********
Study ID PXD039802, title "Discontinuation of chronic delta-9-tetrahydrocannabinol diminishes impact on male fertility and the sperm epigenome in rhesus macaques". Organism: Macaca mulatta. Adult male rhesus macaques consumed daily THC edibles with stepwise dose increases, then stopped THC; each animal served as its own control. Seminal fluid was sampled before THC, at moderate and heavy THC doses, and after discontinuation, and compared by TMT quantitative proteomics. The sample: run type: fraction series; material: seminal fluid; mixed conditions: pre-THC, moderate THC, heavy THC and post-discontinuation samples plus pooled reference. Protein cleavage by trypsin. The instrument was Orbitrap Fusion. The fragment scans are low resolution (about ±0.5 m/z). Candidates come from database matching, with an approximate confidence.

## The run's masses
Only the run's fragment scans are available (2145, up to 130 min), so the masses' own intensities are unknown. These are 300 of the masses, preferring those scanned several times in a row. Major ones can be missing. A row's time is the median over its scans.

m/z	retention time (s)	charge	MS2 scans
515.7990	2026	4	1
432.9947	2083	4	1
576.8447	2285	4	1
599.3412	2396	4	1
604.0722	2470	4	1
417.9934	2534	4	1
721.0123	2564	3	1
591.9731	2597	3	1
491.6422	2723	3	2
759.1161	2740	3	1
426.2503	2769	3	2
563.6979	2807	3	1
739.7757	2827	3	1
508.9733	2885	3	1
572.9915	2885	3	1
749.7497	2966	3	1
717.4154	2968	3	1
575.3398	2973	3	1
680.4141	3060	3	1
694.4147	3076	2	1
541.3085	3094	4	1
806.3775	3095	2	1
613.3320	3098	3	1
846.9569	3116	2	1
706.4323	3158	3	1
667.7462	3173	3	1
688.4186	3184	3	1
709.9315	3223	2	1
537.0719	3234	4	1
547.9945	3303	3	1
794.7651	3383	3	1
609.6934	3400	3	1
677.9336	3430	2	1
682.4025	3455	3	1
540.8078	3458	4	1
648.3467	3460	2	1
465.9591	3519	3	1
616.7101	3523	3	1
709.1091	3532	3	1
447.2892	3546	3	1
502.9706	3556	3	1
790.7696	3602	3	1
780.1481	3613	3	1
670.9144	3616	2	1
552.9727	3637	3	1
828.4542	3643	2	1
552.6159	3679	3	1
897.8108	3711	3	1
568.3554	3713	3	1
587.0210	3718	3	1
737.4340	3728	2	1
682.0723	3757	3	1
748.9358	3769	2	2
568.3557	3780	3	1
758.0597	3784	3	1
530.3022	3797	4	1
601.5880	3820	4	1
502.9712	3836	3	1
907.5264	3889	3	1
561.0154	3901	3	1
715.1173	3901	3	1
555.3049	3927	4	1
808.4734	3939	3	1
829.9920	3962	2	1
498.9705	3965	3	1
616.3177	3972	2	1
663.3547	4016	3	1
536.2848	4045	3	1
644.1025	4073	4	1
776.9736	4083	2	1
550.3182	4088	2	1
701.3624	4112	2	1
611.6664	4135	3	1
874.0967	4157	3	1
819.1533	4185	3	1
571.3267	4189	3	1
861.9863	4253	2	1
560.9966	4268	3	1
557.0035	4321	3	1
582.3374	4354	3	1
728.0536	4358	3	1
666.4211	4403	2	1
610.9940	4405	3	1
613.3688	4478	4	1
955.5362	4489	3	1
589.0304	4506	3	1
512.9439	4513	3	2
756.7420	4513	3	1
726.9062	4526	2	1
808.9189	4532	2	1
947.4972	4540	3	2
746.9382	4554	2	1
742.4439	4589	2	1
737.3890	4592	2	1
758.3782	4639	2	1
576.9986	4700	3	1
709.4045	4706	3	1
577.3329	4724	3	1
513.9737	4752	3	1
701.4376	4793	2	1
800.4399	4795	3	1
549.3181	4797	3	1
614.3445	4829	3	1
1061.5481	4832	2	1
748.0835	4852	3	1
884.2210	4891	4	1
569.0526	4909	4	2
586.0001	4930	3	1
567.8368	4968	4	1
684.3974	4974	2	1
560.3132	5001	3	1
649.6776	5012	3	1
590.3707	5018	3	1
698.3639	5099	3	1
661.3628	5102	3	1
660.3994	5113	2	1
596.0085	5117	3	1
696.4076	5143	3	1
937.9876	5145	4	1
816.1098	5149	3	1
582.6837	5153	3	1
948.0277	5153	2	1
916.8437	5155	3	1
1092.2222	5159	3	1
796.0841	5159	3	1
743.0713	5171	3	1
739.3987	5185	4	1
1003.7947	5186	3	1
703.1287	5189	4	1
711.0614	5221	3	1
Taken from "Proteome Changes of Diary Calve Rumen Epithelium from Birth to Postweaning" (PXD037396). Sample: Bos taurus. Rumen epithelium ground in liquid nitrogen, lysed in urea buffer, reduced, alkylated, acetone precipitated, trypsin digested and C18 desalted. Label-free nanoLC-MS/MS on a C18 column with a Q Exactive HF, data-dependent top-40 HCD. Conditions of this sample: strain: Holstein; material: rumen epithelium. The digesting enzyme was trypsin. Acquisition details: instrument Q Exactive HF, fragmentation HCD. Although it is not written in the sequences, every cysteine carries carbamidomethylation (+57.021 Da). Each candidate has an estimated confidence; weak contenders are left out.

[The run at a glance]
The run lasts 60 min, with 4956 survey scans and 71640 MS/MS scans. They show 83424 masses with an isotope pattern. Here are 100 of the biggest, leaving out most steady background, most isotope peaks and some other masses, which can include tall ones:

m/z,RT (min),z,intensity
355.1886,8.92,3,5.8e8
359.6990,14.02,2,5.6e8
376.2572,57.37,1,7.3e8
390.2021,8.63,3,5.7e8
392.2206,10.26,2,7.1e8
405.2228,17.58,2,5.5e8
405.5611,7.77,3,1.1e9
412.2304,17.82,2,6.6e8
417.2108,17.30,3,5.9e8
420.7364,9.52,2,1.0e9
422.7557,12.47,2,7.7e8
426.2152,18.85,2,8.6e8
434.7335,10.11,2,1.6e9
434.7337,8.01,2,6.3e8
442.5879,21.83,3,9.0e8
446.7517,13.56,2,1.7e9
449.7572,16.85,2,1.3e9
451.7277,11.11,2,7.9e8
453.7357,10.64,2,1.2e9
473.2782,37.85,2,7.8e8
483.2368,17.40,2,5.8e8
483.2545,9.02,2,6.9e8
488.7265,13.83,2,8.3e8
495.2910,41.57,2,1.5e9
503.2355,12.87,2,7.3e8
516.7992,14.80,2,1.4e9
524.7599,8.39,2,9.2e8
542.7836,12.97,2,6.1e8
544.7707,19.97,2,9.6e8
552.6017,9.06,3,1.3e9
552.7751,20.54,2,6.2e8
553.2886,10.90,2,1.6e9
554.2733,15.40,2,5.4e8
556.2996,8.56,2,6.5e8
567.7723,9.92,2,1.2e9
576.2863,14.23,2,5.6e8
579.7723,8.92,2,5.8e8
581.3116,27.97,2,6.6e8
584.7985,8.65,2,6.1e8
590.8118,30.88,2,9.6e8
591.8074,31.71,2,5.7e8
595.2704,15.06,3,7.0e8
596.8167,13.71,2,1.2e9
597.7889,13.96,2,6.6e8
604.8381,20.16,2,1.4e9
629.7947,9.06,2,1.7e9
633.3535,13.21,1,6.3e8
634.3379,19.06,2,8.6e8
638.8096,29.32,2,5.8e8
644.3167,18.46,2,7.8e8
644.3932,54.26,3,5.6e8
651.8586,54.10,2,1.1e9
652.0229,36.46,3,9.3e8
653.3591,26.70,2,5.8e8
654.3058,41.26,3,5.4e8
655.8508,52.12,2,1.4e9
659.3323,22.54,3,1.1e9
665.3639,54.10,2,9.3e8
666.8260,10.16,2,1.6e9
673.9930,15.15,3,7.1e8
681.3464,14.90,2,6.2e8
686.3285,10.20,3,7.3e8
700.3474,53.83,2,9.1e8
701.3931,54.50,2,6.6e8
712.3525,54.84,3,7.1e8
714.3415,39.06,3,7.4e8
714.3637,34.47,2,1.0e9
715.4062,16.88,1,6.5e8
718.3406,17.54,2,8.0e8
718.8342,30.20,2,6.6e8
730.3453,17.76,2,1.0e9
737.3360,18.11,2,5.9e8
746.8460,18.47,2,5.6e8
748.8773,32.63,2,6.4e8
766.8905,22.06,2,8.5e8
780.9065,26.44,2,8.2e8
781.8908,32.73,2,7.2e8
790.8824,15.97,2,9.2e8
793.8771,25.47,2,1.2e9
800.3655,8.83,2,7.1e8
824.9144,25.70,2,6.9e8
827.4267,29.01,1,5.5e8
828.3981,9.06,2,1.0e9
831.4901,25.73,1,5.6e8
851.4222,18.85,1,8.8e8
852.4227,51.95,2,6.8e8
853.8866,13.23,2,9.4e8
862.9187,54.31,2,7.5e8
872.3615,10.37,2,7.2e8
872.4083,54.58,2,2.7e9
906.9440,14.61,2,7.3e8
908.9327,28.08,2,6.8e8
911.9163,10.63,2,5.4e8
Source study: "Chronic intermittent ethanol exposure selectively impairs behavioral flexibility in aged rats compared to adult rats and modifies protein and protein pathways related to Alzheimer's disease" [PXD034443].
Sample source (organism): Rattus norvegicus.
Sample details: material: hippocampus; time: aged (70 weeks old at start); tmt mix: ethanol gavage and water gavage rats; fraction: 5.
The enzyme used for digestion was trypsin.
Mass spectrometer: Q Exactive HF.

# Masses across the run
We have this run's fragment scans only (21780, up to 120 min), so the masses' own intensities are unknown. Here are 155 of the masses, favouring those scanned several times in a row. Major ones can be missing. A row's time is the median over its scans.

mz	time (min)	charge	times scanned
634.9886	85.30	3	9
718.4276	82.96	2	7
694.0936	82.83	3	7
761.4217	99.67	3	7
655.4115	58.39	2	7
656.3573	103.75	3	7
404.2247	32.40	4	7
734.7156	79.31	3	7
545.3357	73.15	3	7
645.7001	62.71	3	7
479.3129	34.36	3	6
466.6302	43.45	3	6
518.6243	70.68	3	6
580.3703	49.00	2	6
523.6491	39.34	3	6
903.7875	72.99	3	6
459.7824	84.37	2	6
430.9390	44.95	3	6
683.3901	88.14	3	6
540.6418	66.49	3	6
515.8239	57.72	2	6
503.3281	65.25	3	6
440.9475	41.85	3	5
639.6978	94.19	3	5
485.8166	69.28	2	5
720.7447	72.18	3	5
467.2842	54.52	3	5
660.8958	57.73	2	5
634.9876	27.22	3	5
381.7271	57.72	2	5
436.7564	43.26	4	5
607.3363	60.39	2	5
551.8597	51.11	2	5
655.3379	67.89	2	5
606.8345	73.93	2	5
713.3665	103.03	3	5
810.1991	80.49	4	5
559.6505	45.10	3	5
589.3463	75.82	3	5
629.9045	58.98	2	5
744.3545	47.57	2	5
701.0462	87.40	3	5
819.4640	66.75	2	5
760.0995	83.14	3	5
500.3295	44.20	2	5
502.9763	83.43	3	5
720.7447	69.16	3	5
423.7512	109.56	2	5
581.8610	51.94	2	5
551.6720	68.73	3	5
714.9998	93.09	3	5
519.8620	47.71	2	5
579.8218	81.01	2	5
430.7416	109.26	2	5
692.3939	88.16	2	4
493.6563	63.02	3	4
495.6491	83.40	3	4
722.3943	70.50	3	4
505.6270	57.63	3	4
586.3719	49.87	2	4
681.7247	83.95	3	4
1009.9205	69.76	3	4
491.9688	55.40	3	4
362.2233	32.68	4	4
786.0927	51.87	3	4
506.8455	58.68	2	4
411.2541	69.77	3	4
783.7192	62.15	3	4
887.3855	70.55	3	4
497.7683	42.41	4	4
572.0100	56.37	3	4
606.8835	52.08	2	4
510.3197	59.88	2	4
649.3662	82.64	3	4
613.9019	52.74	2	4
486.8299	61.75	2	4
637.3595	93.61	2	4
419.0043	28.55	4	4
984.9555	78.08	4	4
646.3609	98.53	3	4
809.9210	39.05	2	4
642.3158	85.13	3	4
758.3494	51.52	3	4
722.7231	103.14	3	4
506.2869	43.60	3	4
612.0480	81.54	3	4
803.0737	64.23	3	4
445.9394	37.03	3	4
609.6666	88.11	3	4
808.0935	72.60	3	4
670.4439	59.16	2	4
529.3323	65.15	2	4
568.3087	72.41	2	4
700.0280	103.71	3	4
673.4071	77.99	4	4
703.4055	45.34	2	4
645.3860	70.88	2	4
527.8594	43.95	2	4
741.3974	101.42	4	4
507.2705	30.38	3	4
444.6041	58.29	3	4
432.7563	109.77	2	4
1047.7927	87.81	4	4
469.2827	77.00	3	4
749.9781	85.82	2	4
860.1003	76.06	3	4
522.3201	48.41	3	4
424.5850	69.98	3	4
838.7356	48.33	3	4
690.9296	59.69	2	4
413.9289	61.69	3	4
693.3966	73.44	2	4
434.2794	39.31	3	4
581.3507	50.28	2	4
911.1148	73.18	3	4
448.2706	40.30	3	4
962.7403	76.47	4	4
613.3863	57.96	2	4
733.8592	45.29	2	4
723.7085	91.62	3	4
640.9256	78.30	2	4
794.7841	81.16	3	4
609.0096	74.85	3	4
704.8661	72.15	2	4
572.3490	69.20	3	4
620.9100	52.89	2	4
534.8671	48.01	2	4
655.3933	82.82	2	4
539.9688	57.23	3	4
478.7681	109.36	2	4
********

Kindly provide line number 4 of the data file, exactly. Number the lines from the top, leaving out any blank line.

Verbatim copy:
m/z	retention time (s)	charge	MS2 scans